Reading the word and reading the world on International Literacy Day

International Literacy Day was first celebrated on September 8, 1966, to raise awareness of the importance of literacy for people of all ages in all places around the world.

Raising awareness about literacy happens intentionally and surprisingly in subtle and overt moments in our everyday lives. The meaning of being aware of literacy, particularly adult literacy is much more than public awareness campaigns. Today, and everyday consider and question what is presumed to be literacy/literate in the act of reading, writing, counting and making meaning of all kinds of texts, symbols, images and gestures.

More than just skills literacy is about how we use language and different forms of texts to communicate, express, and understand the local and larger world we live in. Literacy is everywhere from Facebook to signing your name using American Sign Language or pen on paper. Raising awareness about literacy as a human right is what International Literacy Day is all about.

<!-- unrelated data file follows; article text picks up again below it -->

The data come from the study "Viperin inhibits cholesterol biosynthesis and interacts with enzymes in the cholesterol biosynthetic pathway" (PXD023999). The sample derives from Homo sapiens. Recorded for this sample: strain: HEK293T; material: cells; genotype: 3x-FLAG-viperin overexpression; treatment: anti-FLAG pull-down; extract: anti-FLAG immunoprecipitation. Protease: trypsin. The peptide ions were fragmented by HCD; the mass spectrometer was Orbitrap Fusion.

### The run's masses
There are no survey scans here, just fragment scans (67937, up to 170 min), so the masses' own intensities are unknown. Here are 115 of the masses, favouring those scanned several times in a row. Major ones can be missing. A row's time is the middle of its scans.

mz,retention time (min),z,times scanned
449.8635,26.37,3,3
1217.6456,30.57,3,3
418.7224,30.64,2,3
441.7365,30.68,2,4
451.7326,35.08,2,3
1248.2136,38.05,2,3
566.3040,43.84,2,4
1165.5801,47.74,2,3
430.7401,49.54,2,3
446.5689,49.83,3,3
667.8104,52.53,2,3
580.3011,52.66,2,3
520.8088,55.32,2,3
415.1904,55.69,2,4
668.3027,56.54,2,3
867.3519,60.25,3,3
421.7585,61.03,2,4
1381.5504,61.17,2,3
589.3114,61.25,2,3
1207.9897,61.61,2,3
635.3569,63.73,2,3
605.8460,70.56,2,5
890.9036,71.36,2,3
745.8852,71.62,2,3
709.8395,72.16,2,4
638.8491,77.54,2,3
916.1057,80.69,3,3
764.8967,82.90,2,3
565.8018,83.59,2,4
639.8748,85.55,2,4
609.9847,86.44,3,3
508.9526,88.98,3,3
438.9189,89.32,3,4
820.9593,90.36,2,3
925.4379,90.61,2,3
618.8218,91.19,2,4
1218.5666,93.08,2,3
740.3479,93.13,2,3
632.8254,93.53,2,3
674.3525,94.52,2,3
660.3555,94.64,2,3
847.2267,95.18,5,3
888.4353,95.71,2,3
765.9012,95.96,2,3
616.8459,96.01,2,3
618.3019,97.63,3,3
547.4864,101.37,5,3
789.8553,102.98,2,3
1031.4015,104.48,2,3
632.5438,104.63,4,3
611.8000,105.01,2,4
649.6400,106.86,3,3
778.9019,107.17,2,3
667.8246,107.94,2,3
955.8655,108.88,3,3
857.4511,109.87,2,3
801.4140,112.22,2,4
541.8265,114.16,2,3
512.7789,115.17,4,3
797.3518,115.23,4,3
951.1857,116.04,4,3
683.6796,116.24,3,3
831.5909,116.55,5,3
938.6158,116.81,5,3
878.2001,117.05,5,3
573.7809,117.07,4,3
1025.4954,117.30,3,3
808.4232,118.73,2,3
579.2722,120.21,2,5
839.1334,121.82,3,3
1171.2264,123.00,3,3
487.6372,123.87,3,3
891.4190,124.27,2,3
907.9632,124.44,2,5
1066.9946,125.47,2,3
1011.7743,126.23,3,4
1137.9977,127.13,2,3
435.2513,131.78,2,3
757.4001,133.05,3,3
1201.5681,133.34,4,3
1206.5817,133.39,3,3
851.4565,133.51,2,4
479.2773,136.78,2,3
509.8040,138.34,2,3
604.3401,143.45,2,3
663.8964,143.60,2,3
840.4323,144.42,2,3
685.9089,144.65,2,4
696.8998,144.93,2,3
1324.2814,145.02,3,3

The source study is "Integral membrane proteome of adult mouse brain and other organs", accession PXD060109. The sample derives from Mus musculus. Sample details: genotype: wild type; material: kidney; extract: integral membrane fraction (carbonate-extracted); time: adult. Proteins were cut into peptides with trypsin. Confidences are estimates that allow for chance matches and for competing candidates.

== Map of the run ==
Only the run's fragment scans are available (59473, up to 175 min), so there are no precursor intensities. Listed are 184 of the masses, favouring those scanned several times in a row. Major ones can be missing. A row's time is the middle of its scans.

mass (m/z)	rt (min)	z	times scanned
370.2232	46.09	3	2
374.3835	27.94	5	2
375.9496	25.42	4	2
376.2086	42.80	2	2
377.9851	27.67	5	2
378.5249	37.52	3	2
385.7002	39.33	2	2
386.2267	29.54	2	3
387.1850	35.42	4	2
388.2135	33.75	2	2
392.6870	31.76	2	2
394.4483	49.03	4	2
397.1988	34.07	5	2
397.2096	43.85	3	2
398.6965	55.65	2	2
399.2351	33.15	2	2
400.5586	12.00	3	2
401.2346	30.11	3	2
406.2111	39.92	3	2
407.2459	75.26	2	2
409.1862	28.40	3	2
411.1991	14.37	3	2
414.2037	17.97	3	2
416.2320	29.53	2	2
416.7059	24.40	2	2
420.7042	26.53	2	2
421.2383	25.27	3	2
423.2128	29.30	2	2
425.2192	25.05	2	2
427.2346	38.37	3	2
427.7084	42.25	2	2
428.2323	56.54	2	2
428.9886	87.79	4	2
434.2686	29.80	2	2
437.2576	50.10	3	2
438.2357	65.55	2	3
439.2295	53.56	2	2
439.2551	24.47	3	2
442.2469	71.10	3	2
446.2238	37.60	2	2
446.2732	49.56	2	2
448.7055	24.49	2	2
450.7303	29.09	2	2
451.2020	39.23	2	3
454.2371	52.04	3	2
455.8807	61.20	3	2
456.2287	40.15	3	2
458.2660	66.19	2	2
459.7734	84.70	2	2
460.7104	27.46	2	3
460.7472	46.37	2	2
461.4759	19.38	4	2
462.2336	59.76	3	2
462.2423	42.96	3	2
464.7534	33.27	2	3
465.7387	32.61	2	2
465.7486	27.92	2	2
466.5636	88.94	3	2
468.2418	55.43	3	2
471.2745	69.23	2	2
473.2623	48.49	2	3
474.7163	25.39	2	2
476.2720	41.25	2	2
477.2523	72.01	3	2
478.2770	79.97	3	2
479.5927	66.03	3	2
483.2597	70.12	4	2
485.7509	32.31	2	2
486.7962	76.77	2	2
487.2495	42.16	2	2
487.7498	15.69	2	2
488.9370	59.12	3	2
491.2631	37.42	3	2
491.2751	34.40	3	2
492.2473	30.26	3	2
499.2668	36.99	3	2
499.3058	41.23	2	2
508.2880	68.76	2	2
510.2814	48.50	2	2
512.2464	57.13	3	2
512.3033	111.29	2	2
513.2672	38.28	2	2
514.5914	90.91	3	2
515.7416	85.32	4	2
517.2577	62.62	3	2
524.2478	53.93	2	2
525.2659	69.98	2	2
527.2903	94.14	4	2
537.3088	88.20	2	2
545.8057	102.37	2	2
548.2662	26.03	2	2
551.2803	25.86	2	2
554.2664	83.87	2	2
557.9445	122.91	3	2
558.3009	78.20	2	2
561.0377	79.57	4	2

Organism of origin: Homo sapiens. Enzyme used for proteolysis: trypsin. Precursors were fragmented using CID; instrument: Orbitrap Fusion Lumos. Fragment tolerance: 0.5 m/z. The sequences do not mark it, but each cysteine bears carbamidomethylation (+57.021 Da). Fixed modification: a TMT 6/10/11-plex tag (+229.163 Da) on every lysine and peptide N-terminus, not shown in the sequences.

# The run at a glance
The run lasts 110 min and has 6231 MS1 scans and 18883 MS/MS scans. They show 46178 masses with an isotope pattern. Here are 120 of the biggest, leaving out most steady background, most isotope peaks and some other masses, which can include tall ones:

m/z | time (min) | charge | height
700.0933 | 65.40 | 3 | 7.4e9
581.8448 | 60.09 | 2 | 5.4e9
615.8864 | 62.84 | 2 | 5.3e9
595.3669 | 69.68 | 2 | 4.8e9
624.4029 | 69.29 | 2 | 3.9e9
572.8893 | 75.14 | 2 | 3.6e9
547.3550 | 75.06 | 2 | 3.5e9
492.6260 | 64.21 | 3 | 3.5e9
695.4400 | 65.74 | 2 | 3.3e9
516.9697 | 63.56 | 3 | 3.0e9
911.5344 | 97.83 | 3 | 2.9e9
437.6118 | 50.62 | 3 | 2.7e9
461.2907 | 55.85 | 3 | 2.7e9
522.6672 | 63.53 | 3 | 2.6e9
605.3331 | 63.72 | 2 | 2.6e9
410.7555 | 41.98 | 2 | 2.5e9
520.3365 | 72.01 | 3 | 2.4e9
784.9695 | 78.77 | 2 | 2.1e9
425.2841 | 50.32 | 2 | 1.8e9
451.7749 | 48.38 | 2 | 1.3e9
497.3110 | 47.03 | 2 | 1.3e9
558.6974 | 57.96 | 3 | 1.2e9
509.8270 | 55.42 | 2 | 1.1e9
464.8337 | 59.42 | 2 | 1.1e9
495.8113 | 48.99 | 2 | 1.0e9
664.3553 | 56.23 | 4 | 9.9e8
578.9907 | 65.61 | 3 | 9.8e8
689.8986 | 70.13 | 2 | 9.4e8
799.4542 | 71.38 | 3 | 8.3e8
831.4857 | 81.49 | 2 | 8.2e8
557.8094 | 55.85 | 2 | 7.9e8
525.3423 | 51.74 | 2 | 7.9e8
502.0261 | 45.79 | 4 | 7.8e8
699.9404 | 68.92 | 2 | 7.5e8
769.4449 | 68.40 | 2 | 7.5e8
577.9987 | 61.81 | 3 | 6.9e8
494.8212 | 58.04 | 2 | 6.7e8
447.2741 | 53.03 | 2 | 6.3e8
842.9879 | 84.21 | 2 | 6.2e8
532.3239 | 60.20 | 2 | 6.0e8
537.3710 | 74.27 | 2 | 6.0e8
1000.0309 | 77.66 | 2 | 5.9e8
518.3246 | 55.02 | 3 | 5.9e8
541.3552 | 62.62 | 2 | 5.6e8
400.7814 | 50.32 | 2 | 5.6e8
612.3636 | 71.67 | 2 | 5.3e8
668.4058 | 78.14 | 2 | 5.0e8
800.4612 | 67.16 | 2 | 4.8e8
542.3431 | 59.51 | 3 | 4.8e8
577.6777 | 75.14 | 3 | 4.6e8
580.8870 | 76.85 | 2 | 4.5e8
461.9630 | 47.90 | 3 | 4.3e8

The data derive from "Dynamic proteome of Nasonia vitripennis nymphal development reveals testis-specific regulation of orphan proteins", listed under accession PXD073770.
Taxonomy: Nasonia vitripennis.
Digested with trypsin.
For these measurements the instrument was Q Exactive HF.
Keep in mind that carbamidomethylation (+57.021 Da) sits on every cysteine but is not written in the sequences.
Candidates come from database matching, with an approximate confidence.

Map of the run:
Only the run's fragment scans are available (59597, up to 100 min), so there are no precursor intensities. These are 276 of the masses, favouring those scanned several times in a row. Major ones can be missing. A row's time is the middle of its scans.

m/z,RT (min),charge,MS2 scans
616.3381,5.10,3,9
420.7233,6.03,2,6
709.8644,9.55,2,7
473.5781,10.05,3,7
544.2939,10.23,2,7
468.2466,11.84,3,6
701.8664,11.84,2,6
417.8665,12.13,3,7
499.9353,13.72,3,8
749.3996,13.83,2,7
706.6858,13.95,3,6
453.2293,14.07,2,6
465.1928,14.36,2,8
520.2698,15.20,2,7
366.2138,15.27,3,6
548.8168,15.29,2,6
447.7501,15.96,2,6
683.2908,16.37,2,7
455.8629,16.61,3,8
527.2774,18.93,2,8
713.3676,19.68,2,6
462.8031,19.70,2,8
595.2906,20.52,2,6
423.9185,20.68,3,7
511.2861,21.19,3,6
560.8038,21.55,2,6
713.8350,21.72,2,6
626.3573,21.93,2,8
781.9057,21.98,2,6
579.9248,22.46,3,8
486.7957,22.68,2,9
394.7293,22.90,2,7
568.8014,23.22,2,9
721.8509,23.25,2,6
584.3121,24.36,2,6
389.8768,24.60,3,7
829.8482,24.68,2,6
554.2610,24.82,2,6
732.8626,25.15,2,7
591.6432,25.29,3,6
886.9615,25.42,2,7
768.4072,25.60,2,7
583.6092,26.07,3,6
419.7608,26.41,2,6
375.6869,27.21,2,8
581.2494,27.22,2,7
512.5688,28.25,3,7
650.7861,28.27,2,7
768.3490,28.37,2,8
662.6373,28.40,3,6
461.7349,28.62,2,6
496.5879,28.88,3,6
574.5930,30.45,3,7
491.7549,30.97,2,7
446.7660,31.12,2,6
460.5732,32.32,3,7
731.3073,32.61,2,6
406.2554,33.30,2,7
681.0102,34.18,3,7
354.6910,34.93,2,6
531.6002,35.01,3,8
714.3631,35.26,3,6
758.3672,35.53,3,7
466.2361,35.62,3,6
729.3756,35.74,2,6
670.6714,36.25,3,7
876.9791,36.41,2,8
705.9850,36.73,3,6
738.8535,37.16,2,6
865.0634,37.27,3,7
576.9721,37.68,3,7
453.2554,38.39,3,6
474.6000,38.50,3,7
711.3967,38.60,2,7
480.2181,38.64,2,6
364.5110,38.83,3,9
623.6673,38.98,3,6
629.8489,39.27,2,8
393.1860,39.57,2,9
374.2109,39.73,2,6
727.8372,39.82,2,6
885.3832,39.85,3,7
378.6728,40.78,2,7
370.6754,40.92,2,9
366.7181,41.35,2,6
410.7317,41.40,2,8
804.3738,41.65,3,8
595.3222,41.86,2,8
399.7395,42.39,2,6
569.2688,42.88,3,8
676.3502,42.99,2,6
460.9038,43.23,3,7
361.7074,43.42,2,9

Paulo Freire (1921-1997), a Brazilian educator and political philosopher, wrote Pedagody of the Oppressed in 1970  linking literacy and liberation. From his experiences teaching farm workers in Brazil  he understood that the way we “read the word and world”, critical consciousness “conscientização” is the real power of literacy. Literacy as a human right opens us up to issues of oppression and power.  Read more on Freire

On September 8 ask someone what reading the word and the world means….and keep the conversation going all year long.

beyond my reach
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